Dual-Phase Computed Tomography for Assessment of Pancreatic Fibrosis and Anastomotic Failure Risk Following Pancreatoduodenectomy

Yasushi Hashimoto, Guido M. Sclabas, Naoki Takahashi, Yujiro Kirihara, Thomas C. Smyrk, Marianne Huebner, Michael B. Farnell

Research output: Contribution to journalArticlepeer-review

44 Scopus citations


Introduction: Delayed or decreased computed tomography (CT) enhancement characteristics in pancreatic fibrosis have been described. Methods: A review of 157 consecutive patients with preoperative dual-phase CT between 2004 and 2009 was performed. Pancreatic CT attenuation upstream from the tumor was measured in the pancreatic and hepatic imaging phases. The ratio of the mean CT attenuation value [hepatic to pancreatic phase; late/early (L/E) ratio] and histological grade of pancreatic fibrosis was correlated with the development of a clinically relevant pancreatic anastomotic failure (PAF) and other clinical parameters. Results: A clinically relevant PAF was observed in 21 patients (13. 4%) with morbidity and mortality of 39. 5% and 0%, respectively. The PAF group showed maximum enhancement in the pancreatic and washout in the hepatic CT phase, while the no PAF group showed a delayed enhancement pattern. Degree of pancreatic fibrosis and L/E ratio were significantly lower for the PAF group than the no PAF group (0. 86 ± 0. 14 vs. 1. 09 ± 0. 24; P < 0. 0001 and 21. 0 ± 17. 9 vs. 40. 4 ± 29. 8; P < 0. 0001); fewer PAF patients showed an atrophic histological pattern (14% vs. 39%; P = 0. 046). The L/E ratio was positively correlated with pancreatic fibrosis. Pancreatic fibrosis and L/E ratio increased with larger duct size (P < 0. 001), the presence of diabetes (P < 0. 05), and the surgeon's assessment of pancreas firmness (P < 0. 001). In multivariate analyses, L/E ratio and body mass index were significant predictors for the development of a clinically relevant PAF; a 0. 1-U increase of L/E ratio decreased the odds of a PAF by 54%. Conclusion: Pancreatic CT enhancement pattern can accurately assess pancreatic fibrosis and is a powerful tool to predict the risk of developing a clinically relevant PAF following PD.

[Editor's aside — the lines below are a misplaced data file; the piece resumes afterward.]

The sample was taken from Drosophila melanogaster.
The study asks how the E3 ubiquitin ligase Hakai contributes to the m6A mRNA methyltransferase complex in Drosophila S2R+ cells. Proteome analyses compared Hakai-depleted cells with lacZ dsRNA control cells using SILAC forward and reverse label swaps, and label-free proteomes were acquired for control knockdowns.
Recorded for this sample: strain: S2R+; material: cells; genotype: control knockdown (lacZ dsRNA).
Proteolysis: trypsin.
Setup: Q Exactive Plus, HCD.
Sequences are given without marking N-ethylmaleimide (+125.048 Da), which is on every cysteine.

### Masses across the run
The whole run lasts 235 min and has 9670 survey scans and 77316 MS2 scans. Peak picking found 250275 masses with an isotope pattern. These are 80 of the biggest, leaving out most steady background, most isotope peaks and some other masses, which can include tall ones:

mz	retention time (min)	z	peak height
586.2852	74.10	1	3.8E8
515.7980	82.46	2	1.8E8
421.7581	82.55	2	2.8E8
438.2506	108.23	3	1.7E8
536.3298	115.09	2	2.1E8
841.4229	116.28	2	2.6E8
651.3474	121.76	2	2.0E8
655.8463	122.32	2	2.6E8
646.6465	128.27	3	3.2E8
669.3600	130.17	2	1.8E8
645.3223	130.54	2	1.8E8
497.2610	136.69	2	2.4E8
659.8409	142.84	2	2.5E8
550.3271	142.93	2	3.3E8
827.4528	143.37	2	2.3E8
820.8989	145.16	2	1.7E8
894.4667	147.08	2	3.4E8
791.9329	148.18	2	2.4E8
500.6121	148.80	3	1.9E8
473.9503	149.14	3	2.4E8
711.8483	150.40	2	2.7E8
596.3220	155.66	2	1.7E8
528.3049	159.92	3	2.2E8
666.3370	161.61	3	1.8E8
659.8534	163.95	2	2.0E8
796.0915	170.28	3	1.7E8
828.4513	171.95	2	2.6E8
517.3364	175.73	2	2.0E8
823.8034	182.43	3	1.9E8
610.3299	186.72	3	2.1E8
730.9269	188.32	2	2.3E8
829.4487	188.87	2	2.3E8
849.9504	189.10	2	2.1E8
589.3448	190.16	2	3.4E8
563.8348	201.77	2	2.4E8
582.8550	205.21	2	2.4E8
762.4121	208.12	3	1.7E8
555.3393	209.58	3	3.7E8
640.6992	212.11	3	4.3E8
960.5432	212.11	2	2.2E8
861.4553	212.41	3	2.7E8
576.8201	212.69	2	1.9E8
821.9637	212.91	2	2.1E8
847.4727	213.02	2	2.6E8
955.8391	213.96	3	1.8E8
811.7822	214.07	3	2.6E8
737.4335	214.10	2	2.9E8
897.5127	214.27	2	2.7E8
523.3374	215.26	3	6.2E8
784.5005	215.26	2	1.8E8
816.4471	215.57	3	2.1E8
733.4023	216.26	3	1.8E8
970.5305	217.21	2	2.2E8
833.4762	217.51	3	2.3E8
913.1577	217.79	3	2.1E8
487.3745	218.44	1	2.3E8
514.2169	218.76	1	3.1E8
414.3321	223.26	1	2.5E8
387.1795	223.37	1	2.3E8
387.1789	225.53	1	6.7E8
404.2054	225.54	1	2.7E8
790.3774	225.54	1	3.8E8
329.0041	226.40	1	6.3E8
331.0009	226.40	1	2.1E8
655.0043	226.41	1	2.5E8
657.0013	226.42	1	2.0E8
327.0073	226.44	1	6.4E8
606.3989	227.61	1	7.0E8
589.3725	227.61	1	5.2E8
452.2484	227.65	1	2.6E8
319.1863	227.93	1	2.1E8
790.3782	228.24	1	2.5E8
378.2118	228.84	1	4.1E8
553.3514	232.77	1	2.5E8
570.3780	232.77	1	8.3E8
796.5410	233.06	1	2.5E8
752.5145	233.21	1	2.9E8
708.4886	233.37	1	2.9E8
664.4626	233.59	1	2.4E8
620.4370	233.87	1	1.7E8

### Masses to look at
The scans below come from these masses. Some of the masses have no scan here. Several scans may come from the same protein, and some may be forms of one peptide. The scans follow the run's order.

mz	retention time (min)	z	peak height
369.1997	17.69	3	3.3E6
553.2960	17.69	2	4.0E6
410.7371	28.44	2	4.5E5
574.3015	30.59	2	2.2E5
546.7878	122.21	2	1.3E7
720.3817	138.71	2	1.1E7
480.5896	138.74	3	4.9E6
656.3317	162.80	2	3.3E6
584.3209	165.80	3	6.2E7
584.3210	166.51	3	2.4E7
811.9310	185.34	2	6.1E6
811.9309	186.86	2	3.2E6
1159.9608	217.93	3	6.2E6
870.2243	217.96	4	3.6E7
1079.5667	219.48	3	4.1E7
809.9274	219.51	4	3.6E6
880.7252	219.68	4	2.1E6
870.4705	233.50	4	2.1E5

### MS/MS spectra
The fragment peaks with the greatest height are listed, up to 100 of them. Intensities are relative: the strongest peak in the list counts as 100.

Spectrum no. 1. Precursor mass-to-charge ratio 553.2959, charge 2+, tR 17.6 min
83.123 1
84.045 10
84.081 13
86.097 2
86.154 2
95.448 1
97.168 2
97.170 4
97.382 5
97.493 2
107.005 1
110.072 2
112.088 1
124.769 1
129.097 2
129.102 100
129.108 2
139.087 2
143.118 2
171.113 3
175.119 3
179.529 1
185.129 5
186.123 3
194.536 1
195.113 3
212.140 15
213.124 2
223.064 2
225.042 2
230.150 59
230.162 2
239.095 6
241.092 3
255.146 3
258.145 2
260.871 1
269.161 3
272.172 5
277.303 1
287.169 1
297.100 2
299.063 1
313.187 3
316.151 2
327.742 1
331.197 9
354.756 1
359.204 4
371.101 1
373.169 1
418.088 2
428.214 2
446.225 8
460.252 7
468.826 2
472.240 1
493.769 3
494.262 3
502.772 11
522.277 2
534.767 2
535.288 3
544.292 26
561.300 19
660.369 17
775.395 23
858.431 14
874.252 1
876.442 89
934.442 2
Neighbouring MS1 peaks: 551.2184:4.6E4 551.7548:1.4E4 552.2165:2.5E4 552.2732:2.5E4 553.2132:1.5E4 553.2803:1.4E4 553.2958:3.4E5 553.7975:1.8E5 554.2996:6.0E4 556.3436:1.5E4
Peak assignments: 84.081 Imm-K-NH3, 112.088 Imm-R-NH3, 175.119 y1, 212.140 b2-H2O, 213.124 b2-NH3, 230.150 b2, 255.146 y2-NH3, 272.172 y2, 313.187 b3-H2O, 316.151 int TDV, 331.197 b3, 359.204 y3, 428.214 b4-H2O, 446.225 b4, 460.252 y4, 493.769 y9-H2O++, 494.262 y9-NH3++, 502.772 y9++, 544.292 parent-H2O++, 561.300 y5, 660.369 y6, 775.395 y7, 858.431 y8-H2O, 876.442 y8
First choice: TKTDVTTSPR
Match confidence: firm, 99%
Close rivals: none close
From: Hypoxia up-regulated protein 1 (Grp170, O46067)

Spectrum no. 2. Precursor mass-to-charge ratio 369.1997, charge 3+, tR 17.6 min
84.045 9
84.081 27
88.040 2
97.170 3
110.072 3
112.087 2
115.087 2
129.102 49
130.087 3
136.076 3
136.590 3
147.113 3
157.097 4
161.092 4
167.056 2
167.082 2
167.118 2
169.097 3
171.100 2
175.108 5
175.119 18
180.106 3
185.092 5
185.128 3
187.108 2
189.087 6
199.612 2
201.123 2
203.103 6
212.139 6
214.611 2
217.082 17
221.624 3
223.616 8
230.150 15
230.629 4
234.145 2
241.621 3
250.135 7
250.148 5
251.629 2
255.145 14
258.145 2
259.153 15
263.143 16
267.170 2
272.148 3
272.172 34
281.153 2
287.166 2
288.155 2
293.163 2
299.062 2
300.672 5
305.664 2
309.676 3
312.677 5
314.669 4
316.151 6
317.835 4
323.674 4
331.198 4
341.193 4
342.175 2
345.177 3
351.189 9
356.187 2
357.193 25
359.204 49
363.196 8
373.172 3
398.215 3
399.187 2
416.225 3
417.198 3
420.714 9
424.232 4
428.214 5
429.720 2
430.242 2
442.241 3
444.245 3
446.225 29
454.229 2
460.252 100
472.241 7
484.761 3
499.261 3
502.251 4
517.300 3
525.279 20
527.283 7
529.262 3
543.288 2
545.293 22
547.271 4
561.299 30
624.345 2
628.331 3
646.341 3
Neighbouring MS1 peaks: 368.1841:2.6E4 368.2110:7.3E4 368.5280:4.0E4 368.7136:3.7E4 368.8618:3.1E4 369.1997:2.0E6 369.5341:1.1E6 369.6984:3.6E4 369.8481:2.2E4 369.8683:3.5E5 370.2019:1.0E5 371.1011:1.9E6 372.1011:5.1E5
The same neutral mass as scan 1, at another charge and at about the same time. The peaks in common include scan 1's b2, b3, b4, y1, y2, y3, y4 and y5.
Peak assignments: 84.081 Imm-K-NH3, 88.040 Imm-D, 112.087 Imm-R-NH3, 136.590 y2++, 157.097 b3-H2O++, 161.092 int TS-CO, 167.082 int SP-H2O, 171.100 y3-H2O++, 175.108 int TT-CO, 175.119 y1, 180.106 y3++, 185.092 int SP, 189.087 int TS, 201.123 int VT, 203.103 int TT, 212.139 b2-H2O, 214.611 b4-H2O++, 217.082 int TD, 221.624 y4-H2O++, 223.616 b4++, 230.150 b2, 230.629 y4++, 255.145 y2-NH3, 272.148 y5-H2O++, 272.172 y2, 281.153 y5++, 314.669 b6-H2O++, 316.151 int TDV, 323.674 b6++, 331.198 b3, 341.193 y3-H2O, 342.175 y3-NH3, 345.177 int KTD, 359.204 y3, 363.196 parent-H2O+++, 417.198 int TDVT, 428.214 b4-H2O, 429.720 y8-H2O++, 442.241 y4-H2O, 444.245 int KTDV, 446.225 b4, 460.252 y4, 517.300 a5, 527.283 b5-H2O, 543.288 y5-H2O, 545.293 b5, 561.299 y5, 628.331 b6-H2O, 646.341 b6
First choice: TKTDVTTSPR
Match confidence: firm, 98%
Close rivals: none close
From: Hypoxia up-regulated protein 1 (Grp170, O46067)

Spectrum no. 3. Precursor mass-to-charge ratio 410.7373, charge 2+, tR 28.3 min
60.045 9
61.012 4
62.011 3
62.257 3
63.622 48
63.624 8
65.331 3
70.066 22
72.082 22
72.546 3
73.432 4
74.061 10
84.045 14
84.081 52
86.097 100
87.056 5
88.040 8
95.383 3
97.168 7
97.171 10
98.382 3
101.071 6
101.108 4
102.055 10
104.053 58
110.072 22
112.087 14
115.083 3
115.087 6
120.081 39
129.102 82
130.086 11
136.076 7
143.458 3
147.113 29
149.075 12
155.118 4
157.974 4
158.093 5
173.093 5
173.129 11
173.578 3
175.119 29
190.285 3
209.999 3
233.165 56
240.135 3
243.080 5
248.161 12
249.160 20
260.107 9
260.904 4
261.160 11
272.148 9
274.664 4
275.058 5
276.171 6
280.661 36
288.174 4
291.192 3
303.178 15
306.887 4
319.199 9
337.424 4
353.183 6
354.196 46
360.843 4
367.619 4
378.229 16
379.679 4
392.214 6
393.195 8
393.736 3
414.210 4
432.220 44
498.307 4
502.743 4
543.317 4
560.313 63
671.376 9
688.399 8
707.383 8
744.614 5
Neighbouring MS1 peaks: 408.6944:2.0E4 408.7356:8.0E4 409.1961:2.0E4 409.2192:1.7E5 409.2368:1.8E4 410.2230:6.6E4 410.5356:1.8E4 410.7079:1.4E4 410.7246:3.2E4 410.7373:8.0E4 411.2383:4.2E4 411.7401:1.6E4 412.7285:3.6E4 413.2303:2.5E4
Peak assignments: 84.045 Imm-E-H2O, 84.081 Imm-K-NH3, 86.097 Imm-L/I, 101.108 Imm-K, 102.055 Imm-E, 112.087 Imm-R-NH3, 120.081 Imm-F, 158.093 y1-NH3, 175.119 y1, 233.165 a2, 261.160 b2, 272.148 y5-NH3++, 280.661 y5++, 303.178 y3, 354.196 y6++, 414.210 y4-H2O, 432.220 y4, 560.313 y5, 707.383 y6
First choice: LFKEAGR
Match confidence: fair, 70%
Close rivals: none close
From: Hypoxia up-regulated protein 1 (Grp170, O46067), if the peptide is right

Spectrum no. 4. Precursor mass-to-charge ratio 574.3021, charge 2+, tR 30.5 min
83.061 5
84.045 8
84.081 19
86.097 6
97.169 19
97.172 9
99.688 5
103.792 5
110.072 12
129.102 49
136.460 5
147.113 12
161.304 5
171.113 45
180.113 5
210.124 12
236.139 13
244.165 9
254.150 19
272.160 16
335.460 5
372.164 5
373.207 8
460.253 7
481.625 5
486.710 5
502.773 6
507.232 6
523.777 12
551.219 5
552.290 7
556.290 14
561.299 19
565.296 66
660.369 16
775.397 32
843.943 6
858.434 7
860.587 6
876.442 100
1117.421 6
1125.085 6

Original languageEnglish (US)
Pages (from-to)2193-2204
Number of pages12
JournalJournal of Gastrointestinal Surgery
Issue number12
StatePublished - Dec 2011


  • Anastomosis
  • CT attenuation
  • Failure
  • Fibrosis
  • Pancreas

ASJC Scopus subject areas

  • Surgery
  • Gastroenterology


Dive into the research topics of 'Dual-Phase Computed Tomography for Assessment of Pancreatic Fibrosis and Anastomotic Failure Risk Following Pancreatoduodenectomy'. Together they form a unique fingerprint.

Cite this